Science News Archive - July 10, 2009
A spike in mysterious underground rumblings observed on a section of the San Andreas fault near Parkfield, California, could indicate a build-up of stress and an increased likelihood of a major earthquake.
According to a recent poll, the share of Americans who consider achievements in science to be among the nationâ€™s greatest accomplishments is on the decline.
Scientists have recently unearthed the fossilized remains of four woolly mammoths in a southern province of Spain, lending support to theories that the last great Ice Age reached much further south than paleontologists had previously thought.
Southern Elephant seals responded rapidly to climate and habitat change and established a new breeding site thousands of kilometers from existing breeding grounds, according to new research.
Ask biologists how many species live in a pond, a grassland, a mountain range or on the entire planet, and the answers get increasingly vague. Hence the wide range of estimates for the planet's biodiversity, predicted to be between 2 million and 50 million species.
Telomeres, the repetitive sequences of DNA at the ends of linear chromosomes, have an important function: They protect vulnerable chromosome ends from molecular attack.
Tremors deep within the San Andreas Fault suggest California should not become complacent about future earthquakes, a leading seismologist said. The San Andreas fault is changing down deep and it's changing down deep in places where large earthquakes have happened in the past, said Robert Nadeau, a research seismologist at the University of California, Berkeley. Seismic activity in the central part of the fault has increased in the years since the magnitude 6.5 San Simeon quake in 2003 and the magnitude 6.0 Parkfield quake in 2004, Nadeau and his team said in a study published Friday in the journal Science. Unusually strong tremors preceded the Parkfield quake three weeks before it struck, leading scientists to believe such tremors could provide an early warning single to a big quake, said Greg Beroza, a seismologist at Stanford University. Earthquakes usually generate clear seismic waves with sharp onsets, while tremors vibrate quietly and can continue for days.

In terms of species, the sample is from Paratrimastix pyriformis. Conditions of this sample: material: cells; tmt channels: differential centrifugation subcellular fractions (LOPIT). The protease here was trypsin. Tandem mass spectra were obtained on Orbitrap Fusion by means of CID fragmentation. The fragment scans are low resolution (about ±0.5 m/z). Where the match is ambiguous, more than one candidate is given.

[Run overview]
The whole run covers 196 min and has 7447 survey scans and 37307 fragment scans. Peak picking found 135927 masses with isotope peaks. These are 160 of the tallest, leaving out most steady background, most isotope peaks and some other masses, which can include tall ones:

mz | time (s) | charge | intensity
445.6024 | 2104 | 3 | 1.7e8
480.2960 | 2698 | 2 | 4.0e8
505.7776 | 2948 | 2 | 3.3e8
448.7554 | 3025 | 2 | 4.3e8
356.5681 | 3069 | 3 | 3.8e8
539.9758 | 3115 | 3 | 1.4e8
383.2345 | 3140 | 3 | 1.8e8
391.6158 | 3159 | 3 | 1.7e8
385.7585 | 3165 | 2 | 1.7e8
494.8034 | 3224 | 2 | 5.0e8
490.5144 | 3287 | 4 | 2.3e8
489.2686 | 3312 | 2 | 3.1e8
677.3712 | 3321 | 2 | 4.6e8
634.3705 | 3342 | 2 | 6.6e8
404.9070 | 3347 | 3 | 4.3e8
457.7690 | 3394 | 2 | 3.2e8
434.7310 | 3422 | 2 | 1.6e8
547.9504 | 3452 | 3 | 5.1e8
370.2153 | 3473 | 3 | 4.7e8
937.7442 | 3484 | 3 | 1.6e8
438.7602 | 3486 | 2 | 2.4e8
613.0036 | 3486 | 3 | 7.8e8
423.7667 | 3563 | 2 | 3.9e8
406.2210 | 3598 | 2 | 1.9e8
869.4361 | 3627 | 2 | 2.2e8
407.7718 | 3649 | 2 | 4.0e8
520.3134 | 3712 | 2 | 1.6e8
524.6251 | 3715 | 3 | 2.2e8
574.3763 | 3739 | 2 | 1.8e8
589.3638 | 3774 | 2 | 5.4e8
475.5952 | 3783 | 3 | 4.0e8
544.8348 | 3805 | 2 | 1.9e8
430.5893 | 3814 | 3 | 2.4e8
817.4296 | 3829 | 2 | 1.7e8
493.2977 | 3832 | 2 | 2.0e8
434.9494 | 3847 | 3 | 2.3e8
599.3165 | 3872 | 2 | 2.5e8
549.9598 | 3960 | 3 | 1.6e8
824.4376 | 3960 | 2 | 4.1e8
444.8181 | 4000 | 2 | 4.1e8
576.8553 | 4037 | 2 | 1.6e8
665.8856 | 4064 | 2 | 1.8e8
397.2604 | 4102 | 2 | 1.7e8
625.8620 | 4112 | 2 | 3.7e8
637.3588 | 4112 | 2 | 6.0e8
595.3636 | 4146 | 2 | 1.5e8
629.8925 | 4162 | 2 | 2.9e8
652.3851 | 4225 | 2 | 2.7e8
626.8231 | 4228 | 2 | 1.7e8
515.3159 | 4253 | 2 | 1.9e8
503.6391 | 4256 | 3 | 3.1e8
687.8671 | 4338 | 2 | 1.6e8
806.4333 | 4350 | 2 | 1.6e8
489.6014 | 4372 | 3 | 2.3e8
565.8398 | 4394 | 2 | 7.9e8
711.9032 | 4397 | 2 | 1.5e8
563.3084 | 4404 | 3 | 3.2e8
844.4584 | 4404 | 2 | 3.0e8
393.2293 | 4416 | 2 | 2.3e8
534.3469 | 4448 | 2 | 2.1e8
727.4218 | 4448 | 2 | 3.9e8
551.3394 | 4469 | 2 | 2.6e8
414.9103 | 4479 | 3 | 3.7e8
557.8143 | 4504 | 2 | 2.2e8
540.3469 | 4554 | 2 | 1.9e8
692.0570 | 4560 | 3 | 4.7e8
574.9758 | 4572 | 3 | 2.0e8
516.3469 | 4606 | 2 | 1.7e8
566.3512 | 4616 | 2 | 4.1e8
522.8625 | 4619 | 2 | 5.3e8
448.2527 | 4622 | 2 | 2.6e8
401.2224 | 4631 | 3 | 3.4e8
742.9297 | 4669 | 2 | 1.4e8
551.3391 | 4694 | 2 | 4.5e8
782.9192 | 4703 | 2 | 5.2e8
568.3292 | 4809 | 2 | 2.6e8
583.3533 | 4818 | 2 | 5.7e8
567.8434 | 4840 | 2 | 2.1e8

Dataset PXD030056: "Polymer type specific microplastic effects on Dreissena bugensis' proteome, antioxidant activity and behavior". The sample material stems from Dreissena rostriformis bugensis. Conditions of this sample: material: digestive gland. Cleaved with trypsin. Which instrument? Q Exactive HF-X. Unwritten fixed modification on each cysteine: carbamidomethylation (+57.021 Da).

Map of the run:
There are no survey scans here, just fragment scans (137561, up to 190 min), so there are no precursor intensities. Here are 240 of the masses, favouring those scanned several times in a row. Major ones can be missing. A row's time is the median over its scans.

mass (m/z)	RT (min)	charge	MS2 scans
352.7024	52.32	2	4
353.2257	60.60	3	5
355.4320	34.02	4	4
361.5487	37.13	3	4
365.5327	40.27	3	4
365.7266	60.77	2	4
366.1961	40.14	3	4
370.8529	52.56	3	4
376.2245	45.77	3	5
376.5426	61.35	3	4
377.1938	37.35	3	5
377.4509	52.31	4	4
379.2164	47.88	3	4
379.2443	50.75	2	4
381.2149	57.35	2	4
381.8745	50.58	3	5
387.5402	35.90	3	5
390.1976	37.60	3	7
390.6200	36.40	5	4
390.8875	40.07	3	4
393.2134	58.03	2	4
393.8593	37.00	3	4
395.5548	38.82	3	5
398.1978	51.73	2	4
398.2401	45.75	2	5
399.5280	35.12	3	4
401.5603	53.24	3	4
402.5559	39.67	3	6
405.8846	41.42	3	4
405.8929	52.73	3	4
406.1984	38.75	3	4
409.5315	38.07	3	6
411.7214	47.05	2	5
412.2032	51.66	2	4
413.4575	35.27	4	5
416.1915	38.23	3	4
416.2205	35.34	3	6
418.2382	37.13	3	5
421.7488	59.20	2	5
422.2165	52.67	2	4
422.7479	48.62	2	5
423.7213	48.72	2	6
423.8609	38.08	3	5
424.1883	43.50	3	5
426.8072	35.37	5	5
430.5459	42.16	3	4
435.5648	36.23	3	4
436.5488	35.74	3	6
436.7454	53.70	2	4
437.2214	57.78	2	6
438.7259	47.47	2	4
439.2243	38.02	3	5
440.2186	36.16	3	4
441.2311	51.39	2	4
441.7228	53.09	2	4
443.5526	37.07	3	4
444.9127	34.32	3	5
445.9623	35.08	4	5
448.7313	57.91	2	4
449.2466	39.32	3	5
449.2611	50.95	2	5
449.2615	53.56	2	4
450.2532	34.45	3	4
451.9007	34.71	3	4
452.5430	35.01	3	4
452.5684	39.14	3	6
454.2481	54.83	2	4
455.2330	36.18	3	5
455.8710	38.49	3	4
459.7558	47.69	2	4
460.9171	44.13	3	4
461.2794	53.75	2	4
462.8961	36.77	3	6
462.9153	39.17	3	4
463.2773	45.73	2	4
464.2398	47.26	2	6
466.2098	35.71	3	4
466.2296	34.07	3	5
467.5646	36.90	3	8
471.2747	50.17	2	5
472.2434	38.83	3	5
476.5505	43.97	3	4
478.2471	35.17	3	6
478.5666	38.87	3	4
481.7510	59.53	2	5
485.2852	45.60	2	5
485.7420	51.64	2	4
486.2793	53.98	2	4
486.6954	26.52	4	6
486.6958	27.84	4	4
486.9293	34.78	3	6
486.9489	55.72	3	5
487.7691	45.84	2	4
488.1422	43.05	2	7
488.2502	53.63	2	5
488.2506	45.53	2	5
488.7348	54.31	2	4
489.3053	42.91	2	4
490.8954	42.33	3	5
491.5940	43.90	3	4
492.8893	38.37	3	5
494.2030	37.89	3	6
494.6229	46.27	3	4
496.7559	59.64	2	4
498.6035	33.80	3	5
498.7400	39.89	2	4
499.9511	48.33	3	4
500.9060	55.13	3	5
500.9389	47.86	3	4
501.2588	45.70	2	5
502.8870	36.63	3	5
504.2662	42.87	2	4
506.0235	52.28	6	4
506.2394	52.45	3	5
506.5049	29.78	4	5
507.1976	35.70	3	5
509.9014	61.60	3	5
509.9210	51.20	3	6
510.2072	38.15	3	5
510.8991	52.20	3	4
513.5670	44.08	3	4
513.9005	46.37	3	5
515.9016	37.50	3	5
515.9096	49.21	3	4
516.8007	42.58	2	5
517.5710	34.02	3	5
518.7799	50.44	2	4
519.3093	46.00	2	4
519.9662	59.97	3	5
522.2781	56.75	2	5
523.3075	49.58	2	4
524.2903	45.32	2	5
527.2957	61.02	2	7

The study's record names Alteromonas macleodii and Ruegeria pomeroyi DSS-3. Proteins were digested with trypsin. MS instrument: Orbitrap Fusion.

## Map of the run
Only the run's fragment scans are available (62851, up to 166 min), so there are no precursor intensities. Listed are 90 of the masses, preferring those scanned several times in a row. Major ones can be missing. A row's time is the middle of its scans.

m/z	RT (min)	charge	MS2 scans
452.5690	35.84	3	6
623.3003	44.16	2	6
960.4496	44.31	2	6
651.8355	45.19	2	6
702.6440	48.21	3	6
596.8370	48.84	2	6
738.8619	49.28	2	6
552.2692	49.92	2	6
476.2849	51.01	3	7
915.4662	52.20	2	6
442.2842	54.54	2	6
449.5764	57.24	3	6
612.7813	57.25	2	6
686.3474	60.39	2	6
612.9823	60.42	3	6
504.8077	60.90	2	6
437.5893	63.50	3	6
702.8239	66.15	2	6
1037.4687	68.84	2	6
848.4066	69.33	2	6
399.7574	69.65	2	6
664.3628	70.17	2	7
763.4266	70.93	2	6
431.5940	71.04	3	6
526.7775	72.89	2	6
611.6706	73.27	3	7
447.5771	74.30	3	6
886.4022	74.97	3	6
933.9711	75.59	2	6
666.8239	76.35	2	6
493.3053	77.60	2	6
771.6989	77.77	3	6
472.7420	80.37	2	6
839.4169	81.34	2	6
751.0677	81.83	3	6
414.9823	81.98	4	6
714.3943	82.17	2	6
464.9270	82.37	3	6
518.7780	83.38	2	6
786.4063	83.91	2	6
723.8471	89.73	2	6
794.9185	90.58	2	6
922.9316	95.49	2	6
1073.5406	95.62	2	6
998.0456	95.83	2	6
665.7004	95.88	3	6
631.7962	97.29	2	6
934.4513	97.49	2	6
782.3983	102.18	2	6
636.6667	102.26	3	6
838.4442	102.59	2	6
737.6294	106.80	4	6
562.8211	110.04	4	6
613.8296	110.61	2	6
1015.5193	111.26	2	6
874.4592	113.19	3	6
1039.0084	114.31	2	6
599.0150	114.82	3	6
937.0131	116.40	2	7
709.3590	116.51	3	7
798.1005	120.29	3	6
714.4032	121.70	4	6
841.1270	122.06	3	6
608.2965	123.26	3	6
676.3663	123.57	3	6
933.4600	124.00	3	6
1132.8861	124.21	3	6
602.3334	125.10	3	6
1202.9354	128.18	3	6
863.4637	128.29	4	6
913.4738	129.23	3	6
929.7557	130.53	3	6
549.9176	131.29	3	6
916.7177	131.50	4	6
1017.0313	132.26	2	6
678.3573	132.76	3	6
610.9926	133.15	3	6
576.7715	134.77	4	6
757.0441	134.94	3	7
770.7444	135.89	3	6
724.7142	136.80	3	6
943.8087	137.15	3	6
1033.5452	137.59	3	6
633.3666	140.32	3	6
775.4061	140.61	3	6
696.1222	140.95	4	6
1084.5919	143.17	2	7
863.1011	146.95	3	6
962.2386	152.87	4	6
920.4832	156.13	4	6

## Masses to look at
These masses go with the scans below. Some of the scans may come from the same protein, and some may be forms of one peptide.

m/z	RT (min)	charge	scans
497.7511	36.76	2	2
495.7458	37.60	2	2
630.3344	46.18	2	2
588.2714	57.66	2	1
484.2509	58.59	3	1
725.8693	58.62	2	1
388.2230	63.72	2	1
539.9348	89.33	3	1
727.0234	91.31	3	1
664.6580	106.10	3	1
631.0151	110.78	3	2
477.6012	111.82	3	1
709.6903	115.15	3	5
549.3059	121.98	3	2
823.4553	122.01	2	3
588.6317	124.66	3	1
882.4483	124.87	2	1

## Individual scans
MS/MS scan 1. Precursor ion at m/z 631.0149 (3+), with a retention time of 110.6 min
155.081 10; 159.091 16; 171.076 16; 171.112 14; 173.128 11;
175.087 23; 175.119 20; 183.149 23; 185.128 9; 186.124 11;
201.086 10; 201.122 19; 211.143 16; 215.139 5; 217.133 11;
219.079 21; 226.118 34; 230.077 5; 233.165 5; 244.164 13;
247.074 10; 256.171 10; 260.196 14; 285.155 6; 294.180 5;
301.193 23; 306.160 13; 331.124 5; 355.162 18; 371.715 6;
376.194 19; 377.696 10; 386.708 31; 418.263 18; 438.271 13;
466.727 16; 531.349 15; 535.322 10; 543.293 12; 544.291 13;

Dr. Craig R. Smith, oceanography professor at the University of Hawai'i at MÄnoa, recently published a paper in Marine Ecology Progress Series titled, "Biogeochemistry of a deep-sea whale fall: sulfate, reduction, sulfide efflux and methanogenesis."
Microbes contribute to manifold human endeavors ranging from bioenergy to agriculture to medicine. Moreover, they make the Earthâ€™s biogeochemical cycles go round, a prerequisite for all life on the planet.
Infections of wounds, pneumonia, etc. in hospitals in particular are often caused by bacteria called Pseudomonas aeruginosa.